Ann Lauterbach on John Ashbery’s “Litany”

 

I have come to believe, or think, or understand, that when someone dies, the most acute sense of loss is that of his or her voice. (For a while, one can “hear” a person’s voice in one’s inner ear, but slowly that fades.) This is odd, since sound is of course immaterial; one would think that the body would be the most felt absence. But sound is a distinctive marker of living presence more than any material object can possibly be; sound and lived time are indissoluble: they are, so to speak, part of the continuity of a landscape rather than the singularity of a portrait. Sound is embedded in spatial context.

via From Conjunctions:49, Ann Lauterbach on John Ashbery’s As We Know.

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Found Particles

A few days ago, I updated my Facebook and Twitter accounts with two lines from W.S. Graham that were cited in the essay I linked to in my last entry (yes, sorry, but I’m the type to do stuff like that!):

Somewhere our belonging particles
Believe in us. If we could only find them.

Not only did those two lines resonate with me, I also liked how it supposedly both opens and closes “Implements in Their Places,” the title poem of his final book. (I say “supposedly” only because I haven’t read it in its entirety, though what excerpts there are online have been tantalizing, to say the least.)

Atkinson’s context for those lines also had to do with their appeal to me, when she talks of Graham’s late work as a demonstration of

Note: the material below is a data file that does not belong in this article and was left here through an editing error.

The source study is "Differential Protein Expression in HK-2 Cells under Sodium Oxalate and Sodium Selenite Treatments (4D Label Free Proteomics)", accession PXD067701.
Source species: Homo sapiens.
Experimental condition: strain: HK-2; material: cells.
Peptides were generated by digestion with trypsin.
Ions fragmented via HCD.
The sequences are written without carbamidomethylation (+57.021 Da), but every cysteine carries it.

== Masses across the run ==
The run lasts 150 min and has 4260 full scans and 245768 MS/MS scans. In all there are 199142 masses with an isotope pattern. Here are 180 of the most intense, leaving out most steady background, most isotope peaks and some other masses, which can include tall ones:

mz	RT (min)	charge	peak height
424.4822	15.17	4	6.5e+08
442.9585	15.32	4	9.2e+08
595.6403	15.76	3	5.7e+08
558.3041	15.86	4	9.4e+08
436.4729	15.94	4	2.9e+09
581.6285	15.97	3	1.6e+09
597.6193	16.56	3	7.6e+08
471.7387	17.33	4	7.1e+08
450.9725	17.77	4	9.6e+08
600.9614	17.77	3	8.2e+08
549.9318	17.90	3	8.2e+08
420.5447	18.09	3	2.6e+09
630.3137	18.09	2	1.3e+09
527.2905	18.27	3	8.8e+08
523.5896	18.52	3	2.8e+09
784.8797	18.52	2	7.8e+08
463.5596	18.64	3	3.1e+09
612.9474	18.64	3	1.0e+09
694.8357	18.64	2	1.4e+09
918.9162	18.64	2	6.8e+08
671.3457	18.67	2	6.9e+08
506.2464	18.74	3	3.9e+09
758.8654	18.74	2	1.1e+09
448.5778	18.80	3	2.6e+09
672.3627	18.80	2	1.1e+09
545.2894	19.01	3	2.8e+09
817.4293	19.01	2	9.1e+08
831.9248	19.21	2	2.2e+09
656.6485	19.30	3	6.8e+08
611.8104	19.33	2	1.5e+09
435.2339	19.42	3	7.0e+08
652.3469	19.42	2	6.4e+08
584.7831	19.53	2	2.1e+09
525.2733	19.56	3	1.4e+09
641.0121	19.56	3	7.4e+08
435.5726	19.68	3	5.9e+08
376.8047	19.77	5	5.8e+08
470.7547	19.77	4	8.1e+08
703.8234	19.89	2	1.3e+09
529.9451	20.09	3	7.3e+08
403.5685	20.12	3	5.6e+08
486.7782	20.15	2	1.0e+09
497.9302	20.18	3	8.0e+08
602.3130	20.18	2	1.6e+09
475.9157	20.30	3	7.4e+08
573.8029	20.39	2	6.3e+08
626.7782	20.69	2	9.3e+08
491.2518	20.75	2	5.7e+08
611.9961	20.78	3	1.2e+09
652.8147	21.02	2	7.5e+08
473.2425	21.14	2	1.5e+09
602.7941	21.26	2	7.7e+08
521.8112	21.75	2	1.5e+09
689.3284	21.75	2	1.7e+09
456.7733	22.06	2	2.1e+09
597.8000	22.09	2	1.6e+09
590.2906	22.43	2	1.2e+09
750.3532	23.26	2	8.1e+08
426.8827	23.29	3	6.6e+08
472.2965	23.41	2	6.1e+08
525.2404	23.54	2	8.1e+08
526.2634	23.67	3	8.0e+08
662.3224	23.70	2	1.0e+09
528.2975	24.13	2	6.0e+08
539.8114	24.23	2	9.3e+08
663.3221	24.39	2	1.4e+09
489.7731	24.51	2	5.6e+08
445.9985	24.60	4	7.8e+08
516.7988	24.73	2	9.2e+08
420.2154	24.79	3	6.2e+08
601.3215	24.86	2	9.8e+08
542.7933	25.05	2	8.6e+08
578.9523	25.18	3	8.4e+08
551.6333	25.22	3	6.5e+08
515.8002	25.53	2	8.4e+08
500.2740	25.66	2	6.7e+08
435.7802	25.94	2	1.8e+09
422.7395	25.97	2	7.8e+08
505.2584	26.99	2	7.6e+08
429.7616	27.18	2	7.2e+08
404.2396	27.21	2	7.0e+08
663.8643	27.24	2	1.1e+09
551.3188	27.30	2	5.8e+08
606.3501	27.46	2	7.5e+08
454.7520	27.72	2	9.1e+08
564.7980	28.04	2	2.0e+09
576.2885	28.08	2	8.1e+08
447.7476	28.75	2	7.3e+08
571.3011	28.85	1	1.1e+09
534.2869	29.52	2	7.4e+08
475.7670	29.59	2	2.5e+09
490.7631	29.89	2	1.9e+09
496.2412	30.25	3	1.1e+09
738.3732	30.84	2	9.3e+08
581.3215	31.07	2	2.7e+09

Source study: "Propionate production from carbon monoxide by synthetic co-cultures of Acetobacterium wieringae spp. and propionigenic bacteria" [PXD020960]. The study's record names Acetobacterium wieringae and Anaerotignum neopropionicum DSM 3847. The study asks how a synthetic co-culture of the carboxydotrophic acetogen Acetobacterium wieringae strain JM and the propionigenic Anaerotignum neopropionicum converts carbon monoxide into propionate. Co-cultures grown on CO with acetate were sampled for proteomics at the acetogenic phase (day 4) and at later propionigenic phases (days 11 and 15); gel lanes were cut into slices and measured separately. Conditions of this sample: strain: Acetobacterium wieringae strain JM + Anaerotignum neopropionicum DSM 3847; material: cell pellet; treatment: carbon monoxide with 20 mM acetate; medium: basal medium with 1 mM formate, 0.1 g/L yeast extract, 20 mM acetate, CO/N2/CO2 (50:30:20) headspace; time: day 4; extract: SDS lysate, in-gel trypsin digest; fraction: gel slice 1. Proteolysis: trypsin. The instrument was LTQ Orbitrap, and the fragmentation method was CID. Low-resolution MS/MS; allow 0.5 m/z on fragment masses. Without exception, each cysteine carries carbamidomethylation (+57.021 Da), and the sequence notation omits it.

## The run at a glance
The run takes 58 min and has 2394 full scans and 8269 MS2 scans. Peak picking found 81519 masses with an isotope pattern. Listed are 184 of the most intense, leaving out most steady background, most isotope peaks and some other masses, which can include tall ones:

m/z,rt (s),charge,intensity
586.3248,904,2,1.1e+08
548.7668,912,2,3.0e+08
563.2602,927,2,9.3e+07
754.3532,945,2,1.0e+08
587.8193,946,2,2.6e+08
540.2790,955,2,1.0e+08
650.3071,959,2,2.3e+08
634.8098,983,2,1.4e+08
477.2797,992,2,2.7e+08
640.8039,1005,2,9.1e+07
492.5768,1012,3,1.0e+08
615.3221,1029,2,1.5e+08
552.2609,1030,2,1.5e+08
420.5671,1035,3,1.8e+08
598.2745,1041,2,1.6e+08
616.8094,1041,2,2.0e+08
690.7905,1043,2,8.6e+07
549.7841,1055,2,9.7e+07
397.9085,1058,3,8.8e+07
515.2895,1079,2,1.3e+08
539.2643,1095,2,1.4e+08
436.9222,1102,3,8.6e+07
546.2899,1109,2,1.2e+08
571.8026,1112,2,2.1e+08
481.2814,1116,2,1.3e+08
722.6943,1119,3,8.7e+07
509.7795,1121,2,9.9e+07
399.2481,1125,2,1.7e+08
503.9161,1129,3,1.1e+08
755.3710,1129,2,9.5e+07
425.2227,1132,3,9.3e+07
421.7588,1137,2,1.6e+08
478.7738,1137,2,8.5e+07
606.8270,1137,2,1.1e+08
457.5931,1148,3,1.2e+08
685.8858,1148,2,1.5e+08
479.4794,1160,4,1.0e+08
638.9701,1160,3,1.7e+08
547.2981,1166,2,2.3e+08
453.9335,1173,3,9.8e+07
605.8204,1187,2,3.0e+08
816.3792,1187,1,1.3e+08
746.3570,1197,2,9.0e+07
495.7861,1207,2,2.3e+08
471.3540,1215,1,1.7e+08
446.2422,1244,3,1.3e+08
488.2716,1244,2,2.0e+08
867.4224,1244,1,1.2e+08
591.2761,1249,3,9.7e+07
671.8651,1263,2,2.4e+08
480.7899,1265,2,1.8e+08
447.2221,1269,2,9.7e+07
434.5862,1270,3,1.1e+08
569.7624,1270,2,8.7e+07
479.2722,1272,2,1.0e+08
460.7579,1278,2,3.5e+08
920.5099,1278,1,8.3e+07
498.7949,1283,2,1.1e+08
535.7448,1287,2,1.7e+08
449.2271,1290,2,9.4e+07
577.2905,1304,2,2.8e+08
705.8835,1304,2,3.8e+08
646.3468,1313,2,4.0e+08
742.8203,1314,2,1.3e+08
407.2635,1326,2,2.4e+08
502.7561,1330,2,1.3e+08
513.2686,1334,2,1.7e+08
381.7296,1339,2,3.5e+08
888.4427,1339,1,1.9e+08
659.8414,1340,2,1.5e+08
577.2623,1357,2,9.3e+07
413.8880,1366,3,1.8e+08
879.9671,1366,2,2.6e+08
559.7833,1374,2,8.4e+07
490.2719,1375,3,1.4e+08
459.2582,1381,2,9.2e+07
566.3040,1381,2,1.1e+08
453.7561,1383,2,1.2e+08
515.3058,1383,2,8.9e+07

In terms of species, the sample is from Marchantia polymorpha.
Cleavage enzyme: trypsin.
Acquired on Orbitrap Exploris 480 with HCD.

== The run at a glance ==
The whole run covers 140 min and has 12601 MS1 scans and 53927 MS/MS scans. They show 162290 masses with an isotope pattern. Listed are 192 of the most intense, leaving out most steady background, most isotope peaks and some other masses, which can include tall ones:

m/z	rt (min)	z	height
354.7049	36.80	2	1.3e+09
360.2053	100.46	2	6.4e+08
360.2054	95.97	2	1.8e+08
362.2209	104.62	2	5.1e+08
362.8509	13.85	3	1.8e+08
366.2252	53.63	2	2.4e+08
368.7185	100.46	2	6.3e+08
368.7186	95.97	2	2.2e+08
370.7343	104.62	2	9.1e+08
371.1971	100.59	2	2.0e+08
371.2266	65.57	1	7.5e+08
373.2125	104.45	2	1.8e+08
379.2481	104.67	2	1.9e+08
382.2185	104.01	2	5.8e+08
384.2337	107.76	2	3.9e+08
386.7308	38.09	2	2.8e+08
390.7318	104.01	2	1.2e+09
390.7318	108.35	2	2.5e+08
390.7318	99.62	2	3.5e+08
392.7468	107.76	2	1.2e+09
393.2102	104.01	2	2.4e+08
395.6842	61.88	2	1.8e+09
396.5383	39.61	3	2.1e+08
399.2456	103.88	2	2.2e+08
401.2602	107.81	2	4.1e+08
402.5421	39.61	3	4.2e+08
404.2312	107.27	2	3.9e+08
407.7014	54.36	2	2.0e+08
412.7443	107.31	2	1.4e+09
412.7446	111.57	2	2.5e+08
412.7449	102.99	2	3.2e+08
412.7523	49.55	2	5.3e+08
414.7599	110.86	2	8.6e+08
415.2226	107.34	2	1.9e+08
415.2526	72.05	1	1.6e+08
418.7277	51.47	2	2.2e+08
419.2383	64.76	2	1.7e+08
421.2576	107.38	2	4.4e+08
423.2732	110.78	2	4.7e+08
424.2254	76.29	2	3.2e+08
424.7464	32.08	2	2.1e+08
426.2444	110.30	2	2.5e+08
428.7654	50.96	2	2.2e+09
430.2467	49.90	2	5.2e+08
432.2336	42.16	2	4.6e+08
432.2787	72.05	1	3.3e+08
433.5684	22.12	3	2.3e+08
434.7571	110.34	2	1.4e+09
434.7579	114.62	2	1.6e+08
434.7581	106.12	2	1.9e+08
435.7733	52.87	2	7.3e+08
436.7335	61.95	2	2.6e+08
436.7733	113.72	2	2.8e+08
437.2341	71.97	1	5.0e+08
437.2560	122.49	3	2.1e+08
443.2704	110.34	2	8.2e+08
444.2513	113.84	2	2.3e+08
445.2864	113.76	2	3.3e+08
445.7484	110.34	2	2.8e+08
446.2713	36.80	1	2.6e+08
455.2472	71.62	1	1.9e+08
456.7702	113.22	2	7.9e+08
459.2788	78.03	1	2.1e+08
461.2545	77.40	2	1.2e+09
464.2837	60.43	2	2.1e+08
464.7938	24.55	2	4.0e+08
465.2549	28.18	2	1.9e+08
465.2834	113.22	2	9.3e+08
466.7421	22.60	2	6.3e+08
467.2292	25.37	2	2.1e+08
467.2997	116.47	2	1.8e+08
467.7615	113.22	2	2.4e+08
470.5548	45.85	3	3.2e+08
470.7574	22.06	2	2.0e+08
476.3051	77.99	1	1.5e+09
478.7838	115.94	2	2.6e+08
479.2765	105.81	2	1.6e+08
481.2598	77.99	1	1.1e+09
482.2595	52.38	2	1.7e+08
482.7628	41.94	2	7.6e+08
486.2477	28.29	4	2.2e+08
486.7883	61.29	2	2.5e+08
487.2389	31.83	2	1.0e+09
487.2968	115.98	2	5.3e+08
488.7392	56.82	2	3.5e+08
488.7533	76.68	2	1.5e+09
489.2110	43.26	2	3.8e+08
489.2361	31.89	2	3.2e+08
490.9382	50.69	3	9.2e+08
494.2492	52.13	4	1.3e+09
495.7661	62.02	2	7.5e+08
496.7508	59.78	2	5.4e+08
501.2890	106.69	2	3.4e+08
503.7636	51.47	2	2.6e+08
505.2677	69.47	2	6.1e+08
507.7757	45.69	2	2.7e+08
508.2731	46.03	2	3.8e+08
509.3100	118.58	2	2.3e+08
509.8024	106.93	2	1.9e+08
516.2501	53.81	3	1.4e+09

the torque of writing poetry; the exponentially maddening, tantalising relationship between the desire to wield language, and what really only ever amounts to a more finely articulated appreciation of its fundamental unwieldiness.

Now, in another essay on Graham called “Elegy For The World,” this time about loss as “a significant feature” in his work, I find those two lines cited in terms of the recurring appearance in his later work of

a lonely figure grappling with the difficulties of language, trapped in a place where the real world has been replaced by a world of language, which is for the writer as tangible as that that has been lost.

I feel something is being said here about the recent work I have been doing, which seems also attuned to what has been described as the “expressive experimentalism” of Brenda Hillman.

(Here, though, I find a certain oddity at work, in terms of what we might call a spiritual sensibility in the poetics. Like Jane Hirshfield‘s Buddhism, I don’t think Hillman’s Gnosticism speaks to me. And yet, I hear a voice there. I’m not sure about Graham’s spiritual beliefs, but there too seems something lurking there as well.)